Done today: nothing so far
Revision remaining: 46,313 words (entire book)
Daily words needed to be finished by end of November: 908
I’ve been feeling very unmotivated lately since our dog passed away, and I’m trying to snap out of it. But I’ve pretty much done nothing on my revision since I last posted on Day By Day Writer, and I was ashamed to see that was last Tuesday. I’ll just have to do better this week.
One thing I have been doing is thinking. As I mentioned on Tuesday, I’m trying out Holly Lisle’s One-Pass Manuscript Revision method. To start off, she suggests you write down your book’s theme among other things. This should be quite simple, but it stumped me.
The thing is, when I start writing, I don’t have a theme in mind. Both of the books I’ve written — and just about all the story ideas I have for future books — are plot-driven. Something happens that launches a character on an adventure. When I get the idea, it comes to me more as a “Hey, this could be fun,” rather than, “this situation could illustrate this theme.” In working with Holly’s revision method, I came up with a theme for this book, but it’s more of an afterthought and wasn’t something that drove the creation of the story. The story just came out that way.
This idea of needing a theme got me thinking about other things I’ve read about writing, about how the character should have a goal at the beginning of the book that he/she solves by the end. I’ve read so many guidebooks that say the key to a good story is creating a character with a goal then putting him/her in situations where it’s difficult to attain that goal. Sounds good, but for my plot-driven stories, that’s not how it goes. My protagonists have goals at the beginning of the book, but then something happens (the part that launches them into an adventure) and their goals change, then something else happens in the adventure and their goals change again. They’re constantly finding new goals, and they couldn’t possibly have had these goals at the beginning of the book because at that time they hadn’t been accidentally transported to a different planet, or whatever the situation is. Their goals become more of the how to get out of this situation kind, and they couldn’t have had that goal before the situation happened.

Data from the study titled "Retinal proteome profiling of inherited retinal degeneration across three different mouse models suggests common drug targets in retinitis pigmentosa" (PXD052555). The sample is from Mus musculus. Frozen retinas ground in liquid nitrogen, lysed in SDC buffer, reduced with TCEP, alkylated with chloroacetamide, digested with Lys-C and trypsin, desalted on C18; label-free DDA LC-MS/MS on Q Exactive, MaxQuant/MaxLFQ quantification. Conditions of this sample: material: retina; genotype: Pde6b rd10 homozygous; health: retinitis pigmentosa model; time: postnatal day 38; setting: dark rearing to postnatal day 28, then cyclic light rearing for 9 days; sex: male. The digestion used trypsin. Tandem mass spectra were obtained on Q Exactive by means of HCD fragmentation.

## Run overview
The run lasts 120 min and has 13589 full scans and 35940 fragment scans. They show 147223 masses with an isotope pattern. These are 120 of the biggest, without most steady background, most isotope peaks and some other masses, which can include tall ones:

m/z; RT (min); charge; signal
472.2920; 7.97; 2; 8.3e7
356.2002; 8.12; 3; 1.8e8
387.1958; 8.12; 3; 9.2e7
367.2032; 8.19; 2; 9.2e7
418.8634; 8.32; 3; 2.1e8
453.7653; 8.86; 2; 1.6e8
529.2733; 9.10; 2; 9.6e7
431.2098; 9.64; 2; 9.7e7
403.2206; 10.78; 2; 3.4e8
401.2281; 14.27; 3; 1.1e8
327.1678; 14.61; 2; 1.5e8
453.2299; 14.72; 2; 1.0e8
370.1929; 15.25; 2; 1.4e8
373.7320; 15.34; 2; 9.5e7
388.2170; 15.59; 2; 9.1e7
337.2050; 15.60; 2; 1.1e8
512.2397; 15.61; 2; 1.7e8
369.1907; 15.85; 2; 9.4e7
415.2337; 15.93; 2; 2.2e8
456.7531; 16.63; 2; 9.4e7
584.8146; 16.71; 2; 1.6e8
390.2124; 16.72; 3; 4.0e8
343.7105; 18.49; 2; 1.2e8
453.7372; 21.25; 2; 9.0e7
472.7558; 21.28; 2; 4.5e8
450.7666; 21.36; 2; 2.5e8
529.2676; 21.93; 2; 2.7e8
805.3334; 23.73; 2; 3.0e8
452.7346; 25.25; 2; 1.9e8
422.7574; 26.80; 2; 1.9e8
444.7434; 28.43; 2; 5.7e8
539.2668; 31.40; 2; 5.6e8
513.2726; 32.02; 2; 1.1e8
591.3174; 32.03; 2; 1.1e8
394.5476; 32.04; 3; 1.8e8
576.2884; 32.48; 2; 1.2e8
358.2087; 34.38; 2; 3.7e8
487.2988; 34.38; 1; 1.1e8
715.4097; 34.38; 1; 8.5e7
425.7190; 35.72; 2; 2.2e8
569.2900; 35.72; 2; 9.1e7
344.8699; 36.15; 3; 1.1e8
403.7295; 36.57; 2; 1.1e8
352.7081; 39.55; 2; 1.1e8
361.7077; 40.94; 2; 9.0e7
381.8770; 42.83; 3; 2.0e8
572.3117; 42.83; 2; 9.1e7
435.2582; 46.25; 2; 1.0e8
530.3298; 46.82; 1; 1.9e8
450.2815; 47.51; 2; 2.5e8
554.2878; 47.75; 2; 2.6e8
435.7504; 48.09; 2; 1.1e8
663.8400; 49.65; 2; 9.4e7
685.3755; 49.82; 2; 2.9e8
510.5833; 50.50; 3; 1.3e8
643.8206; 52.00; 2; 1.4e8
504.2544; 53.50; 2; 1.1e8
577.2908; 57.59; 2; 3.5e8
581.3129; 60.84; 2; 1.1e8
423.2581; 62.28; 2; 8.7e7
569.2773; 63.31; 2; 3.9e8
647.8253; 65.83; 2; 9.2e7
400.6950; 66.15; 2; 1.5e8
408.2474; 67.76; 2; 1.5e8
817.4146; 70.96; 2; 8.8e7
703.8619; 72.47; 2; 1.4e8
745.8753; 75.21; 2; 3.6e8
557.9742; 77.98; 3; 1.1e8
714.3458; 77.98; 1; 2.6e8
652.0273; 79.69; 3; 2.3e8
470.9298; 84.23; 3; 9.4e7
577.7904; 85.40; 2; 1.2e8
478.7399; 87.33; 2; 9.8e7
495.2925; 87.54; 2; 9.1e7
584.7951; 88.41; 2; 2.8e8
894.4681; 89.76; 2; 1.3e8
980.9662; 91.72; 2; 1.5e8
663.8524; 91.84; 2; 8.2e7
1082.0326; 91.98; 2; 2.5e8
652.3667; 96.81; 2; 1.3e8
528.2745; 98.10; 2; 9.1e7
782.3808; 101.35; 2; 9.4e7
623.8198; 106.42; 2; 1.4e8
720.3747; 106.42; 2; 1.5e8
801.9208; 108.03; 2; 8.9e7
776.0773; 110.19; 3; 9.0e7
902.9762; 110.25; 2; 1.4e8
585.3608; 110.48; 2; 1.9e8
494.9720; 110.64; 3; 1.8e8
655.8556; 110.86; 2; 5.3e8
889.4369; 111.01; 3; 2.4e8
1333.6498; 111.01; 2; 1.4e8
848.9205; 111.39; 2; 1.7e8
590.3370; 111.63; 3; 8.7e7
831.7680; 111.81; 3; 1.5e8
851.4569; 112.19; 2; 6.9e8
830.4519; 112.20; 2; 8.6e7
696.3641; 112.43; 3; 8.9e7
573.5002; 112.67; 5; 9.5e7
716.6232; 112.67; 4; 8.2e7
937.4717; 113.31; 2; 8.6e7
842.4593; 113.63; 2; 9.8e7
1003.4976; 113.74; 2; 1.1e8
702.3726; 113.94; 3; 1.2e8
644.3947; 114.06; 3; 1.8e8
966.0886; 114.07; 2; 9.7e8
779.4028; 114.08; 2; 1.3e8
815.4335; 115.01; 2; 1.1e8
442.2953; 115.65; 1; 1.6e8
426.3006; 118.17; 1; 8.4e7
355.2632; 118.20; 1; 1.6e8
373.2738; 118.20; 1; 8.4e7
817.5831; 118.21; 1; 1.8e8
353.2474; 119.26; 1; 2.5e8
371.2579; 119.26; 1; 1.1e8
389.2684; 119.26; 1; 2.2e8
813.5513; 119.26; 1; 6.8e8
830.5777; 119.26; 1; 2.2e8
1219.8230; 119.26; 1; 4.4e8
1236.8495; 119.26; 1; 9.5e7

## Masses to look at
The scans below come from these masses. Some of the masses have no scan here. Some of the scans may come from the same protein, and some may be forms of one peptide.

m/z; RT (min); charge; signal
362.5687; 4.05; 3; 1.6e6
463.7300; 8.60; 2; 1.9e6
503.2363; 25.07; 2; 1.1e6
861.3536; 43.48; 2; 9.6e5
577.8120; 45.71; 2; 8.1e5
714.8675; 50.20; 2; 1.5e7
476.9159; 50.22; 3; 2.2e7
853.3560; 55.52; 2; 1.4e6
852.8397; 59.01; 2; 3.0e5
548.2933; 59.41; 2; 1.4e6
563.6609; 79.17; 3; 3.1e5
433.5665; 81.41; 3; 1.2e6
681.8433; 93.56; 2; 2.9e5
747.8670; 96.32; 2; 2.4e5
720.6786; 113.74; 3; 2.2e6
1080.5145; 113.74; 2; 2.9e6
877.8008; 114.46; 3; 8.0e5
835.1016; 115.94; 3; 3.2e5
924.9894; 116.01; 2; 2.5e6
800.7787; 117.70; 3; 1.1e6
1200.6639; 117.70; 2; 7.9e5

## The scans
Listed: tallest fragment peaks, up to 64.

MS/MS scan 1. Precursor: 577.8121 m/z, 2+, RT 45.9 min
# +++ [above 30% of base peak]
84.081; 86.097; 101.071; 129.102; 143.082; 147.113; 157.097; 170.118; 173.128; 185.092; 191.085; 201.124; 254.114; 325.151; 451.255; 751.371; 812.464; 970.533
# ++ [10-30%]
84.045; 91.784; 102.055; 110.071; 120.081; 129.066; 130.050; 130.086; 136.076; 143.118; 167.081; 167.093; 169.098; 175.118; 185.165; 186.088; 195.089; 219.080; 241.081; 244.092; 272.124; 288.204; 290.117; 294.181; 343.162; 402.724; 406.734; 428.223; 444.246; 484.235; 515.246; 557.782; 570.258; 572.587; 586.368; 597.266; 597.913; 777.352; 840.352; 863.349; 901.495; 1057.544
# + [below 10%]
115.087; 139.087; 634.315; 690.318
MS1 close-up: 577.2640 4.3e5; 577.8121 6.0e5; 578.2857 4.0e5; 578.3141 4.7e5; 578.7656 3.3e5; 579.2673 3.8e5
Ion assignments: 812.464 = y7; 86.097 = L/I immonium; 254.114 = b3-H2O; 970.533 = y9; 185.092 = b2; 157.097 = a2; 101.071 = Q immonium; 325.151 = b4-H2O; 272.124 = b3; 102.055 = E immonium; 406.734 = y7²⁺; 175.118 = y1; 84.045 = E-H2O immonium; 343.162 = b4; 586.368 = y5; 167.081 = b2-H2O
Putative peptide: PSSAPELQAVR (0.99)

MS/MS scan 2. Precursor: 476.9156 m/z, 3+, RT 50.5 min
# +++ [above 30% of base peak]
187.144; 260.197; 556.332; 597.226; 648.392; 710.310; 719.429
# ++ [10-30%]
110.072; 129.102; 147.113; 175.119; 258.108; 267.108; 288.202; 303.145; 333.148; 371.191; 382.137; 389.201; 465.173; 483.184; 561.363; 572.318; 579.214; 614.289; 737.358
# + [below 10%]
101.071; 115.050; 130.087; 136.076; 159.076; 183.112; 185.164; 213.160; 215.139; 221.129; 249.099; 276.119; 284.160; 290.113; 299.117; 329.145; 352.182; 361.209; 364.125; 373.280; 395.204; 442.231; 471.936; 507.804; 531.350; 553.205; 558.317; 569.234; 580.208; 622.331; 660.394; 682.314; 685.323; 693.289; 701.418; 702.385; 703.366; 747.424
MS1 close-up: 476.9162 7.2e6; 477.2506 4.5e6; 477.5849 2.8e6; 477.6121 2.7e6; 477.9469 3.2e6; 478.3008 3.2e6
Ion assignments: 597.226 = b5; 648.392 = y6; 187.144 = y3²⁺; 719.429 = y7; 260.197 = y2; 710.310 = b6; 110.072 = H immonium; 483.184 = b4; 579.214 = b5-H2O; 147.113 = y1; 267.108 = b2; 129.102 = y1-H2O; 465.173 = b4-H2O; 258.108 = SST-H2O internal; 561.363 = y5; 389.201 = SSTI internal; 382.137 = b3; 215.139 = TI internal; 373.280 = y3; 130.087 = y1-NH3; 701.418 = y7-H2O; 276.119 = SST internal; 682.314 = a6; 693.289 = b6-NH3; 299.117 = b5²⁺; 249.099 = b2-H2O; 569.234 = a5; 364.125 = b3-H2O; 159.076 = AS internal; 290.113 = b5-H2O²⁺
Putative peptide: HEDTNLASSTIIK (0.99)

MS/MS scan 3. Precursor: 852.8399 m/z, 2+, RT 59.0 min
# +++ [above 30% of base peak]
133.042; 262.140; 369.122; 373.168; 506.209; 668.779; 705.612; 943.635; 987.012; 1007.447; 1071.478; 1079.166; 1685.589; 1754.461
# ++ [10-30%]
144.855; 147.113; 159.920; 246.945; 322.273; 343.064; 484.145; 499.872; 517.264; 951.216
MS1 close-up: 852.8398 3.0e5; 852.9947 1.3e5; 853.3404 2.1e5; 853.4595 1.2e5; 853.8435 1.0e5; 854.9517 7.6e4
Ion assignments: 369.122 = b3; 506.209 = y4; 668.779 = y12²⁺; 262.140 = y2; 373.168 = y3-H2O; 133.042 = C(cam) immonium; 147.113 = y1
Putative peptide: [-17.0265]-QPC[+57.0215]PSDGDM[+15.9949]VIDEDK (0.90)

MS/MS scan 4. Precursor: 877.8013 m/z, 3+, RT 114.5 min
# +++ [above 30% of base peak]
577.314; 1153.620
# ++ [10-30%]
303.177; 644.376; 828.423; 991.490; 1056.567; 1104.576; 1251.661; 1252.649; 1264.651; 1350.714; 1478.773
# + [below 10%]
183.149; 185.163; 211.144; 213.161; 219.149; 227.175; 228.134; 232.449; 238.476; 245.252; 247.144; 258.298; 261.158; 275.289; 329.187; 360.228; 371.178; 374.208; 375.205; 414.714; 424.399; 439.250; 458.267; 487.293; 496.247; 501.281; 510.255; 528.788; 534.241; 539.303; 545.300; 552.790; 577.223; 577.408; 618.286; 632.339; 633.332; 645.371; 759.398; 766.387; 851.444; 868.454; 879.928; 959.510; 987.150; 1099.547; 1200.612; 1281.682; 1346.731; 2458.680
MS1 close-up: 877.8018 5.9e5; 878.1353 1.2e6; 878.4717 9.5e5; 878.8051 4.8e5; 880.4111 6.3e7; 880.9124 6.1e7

All this thinking gives me pause. Am I doing it right? Am I missing something important? Am I over-thinking things? I think about the books I read, which tend to be similar to the kinds of stories I write, and I see the same patterns in the plot-driven ones as in mine. Take the Percy Jackson series, for example, his goal at the beginning of the first book is to just get through a year of school without being expelled, but when he finds out he’s a demi-god, his goals change. He retains that same goal from the beginning throughout the series, even if it takes on new meaning after his world changes, but that goal isn’t what the story is about.
And that’s how it is with my books. My characters have goals at the beginning, and by the end of the book, those goals might or might not change, but that’s not the crux of the story, because the story is about the adventure, and the characters’ initial goals change or don’t change because of the way the adventure changes the character’s outlook on life or his/her world. And in between, during the adventure, the characters formulate new goals that are about getting through the adventure.
Hmmm, I think I’m starting to figure it out as I write this.
What do you think? Do you write with goals and theme in mind? Does the goal or theme come first or the story come first?